Synthesis gas from sewage sludge:
Energy supplier for industrial firing processes
The KOPF SynGas process converts dried sewage sludge granulate into synthesis gas. At the same time, the phosphorus-rich ash contained in the granulate is separated. This makes it possible to use sewage sludge as an additional or main fuel for energy purposes while complying with the phosphorus recovery obligation that will apply from 2029.
“The gasification of sewage sludge using the SynGas process is a particularly interesting approach that enables the future use of sewage sludge as a fuel in energy-intensive industrial processes,” describes Dr Alexander Neagos, CEO of KOPF SynGas GmbH & Co. KG. By generating a combustible synthesis gas, temperatures of up to 1500 degrees centigrade can be reached. As a CO2-neutral energy source, sewage sludge can thus replace cost- and CO2-intensive primary energy sources such as natural gas or lignite. This is particularly interesting in cement production and, for example, also in lime production.
To produce synthesis gas from sewage sludge, it is needed in dried form with a maximum residual water content of 15 percent. By using external, regenerative heat sources such as waste heat or solar heat, CO2-neutral synthesis gas is available.
The thermal treatment of the dried sludge takes place under reducing conditions at =0.25. The core of the process is the stationary fluidised bed, in which the combustible synthesis gas is produced in an autothermal process at temperatures between 850 and 900 degrees centigrade with the addition of preheated air. Depending on the application, the synthesis gas can be coarsely dedusted in a cyclone, cooled to 400 degrees centigrade in an air preheater and dedusted with the help of a ceramic fine filter.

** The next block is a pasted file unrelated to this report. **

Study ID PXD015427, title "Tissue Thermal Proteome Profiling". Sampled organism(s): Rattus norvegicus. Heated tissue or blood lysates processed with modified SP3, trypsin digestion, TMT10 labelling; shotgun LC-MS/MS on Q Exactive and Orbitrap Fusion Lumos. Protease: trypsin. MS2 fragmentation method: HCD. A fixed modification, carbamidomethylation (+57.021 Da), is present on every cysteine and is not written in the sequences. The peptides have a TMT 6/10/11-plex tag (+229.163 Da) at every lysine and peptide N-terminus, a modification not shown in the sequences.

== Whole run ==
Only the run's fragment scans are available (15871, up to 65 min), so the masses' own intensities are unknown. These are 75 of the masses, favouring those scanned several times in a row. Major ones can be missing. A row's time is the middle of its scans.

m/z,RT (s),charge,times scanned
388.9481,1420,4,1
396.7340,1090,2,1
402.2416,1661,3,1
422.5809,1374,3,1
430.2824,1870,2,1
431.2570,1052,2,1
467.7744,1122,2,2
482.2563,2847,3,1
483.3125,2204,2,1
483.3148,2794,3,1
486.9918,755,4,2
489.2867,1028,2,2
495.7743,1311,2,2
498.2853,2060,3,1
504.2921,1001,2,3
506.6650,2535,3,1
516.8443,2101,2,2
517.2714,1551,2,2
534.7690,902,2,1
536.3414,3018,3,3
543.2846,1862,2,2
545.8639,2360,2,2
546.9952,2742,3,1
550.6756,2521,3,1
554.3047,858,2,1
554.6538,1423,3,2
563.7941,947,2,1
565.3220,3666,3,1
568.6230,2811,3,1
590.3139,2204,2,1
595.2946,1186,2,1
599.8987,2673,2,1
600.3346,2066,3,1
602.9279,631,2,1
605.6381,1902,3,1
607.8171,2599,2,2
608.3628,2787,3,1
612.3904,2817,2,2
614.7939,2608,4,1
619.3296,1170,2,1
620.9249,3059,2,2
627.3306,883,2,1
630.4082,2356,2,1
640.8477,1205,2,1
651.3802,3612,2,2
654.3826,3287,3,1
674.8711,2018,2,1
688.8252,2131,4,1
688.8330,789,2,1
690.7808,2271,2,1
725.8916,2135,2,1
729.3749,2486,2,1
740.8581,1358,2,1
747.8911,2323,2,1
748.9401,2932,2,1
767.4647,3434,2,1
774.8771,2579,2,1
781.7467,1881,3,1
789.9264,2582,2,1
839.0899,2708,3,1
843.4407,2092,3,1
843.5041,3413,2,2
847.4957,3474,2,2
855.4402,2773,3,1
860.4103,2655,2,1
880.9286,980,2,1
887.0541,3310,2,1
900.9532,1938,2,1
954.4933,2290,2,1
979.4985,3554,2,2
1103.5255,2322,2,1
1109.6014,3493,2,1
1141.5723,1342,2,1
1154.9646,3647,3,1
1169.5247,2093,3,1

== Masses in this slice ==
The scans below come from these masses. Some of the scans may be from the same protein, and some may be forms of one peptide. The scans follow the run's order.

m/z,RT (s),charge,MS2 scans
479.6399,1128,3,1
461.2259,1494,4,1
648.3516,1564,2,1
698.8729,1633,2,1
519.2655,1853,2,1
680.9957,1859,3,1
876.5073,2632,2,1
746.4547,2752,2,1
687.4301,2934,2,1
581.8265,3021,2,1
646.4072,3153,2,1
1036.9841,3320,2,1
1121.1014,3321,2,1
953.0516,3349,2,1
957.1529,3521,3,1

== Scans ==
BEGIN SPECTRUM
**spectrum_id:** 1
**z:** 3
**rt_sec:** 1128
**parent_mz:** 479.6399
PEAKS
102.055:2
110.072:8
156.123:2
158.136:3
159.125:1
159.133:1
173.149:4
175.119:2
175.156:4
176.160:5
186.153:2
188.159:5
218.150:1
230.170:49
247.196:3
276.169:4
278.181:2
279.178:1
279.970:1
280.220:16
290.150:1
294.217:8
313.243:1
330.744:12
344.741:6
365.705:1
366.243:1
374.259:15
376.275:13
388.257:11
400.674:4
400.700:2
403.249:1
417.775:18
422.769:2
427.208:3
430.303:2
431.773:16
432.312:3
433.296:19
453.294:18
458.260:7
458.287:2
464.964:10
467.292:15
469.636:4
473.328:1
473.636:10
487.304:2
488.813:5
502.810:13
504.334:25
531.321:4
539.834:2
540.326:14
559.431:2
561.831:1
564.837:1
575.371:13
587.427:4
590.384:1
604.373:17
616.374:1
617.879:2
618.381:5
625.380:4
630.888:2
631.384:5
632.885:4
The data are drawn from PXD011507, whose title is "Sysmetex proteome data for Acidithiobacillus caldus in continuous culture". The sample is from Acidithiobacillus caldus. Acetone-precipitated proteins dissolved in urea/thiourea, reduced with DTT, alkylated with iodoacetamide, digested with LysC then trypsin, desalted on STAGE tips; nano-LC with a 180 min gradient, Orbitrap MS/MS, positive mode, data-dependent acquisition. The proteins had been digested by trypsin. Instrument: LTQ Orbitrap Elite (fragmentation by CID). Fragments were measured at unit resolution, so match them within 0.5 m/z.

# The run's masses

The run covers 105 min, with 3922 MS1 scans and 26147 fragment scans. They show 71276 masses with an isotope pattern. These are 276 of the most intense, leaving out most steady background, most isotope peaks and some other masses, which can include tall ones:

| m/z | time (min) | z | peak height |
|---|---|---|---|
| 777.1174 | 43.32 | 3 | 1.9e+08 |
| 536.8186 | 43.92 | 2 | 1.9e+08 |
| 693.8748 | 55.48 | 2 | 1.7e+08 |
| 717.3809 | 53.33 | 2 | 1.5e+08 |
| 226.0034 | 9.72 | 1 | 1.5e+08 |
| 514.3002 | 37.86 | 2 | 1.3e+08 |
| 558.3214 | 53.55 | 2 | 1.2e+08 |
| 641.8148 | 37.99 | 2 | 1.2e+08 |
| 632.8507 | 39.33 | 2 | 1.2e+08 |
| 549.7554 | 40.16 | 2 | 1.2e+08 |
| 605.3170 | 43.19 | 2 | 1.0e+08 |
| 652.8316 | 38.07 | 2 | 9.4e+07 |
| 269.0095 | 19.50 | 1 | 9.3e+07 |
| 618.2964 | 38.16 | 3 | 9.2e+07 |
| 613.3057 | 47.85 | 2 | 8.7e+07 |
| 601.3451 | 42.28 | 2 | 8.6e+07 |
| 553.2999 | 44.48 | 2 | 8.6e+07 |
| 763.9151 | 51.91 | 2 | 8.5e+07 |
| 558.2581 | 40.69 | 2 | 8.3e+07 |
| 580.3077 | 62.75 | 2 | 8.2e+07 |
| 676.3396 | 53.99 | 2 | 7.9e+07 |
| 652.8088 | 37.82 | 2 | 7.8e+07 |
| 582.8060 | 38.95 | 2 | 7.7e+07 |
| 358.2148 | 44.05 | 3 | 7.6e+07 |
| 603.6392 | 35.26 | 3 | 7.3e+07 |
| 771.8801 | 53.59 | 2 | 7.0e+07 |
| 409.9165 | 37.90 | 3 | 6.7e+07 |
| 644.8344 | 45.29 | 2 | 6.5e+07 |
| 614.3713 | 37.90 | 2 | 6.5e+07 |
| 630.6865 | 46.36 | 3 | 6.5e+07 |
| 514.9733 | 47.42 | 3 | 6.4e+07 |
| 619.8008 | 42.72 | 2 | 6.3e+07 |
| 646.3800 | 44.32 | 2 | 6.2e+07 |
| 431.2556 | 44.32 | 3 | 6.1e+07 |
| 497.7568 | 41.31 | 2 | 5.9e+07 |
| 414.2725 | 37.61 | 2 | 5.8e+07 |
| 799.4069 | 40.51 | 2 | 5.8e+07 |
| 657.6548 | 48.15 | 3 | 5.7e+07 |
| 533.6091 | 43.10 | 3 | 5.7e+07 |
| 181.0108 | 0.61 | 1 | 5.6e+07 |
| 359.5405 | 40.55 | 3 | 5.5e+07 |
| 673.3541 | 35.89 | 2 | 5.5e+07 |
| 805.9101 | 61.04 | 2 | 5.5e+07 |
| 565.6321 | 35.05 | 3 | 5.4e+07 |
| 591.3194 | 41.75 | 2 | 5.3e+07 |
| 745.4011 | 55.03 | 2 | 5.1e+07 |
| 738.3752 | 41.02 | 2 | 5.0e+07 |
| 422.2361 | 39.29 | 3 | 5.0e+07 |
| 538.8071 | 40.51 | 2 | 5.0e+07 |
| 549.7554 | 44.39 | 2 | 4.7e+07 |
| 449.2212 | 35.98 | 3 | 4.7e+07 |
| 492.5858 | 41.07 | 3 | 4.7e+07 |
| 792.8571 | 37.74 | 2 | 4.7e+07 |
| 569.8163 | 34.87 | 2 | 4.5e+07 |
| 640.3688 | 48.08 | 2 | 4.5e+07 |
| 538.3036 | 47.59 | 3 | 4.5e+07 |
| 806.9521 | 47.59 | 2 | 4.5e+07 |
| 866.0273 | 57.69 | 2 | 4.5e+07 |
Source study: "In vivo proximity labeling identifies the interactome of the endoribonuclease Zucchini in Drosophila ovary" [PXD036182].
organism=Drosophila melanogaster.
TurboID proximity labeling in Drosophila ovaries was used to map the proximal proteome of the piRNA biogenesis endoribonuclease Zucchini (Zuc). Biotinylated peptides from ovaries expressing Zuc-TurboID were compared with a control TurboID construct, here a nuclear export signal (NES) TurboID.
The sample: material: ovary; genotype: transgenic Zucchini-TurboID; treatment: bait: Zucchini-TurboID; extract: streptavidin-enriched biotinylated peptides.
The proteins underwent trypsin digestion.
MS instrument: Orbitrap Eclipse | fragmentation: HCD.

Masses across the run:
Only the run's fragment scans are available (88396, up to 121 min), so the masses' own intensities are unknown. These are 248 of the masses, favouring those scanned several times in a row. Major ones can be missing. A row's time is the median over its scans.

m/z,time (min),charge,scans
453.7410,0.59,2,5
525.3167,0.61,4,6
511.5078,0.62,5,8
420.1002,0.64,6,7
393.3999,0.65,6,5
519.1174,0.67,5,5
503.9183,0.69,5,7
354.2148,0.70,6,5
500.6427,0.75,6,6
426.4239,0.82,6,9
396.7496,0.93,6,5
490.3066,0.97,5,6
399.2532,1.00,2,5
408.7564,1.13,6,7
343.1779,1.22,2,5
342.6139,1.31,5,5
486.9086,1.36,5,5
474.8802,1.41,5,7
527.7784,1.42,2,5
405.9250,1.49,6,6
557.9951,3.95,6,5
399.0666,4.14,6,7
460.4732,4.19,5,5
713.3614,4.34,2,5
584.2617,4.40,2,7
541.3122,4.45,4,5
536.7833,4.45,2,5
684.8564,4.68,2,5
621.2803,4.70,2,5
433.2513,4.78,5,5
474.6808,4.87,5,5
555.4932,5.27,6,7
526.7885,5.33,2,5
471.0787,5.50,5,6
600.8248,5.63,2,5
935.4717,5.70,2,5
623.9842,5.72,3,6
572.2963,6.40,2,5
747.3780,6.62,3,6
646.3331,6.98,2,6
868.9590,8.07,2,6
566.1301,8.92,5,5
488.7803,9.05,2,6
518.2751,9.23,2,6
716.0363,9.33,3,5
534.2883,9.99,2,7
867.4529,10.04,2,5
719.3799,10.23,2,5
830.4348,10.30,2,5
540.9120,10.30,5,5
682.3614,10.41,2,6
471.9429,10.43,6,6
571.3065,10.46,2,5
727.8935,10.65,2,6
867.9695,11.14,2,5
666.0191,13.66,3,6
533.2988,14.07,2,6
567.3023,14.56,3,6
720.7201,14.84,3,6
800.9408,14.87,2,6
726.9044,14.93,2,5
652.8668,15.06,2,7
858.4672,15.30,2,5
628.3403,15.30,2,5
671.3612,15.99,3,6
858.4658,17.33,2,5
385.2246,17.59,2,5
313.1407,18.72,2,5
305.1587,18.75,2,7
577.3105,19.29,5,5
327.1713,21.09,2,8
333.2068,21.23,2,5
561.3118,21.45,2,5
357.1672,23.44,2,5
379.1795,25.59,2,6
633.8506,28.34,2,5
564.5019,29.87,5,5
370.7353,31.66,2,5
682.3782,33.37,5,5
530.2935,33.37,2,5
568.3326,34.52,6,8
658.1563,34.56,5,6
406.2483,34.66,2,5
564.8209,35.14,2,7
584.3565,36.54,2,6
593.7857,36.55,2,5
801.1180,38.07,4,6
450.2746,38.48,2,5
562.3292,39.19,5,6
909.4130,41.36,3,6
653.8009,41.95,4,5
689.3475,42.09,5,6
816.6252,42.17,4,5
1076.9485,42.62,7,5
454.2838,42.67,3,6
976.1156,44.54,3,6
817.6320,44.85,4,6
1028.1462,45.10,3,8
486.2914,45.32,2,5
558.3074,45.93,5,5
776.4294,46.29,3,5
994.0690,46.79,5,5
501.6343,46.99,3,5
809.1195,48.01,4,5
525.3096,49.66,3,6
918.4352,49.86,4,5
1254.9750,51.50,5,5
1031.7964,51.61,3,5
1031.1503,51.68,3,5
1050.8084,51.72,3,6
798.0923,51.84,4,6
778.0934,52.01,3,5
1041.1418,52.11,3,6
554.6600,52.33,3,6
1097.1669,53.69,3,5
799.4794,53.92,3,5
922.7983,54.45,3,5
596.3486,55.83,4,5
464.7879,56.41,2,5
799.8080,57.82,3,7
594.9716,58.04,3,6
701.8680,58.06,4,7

Conversion of the energy contained in the sewage sludge into a thermal (Hh) and chemical (Hchem) energy flow. External sources (Qext) such as waste heat and solar heat are used for drying.
Important area of application: Cement industry
An important area is the use of fuel gas modules in cement production. Current practice in cement plants is to add the dried sewage sludge either via the main burner into the rotary kiln or as an additional fuel into the calciner. When using the fuel gas module, the fine filter can be dispensed with in this case. By using a cyclone downstream of the gasification process, the synthesis gas produced is freed from a large part of the remaining dust. Like the ash, this dust contains a high proportion of phosphorus and can be mixed with the ash for further processing.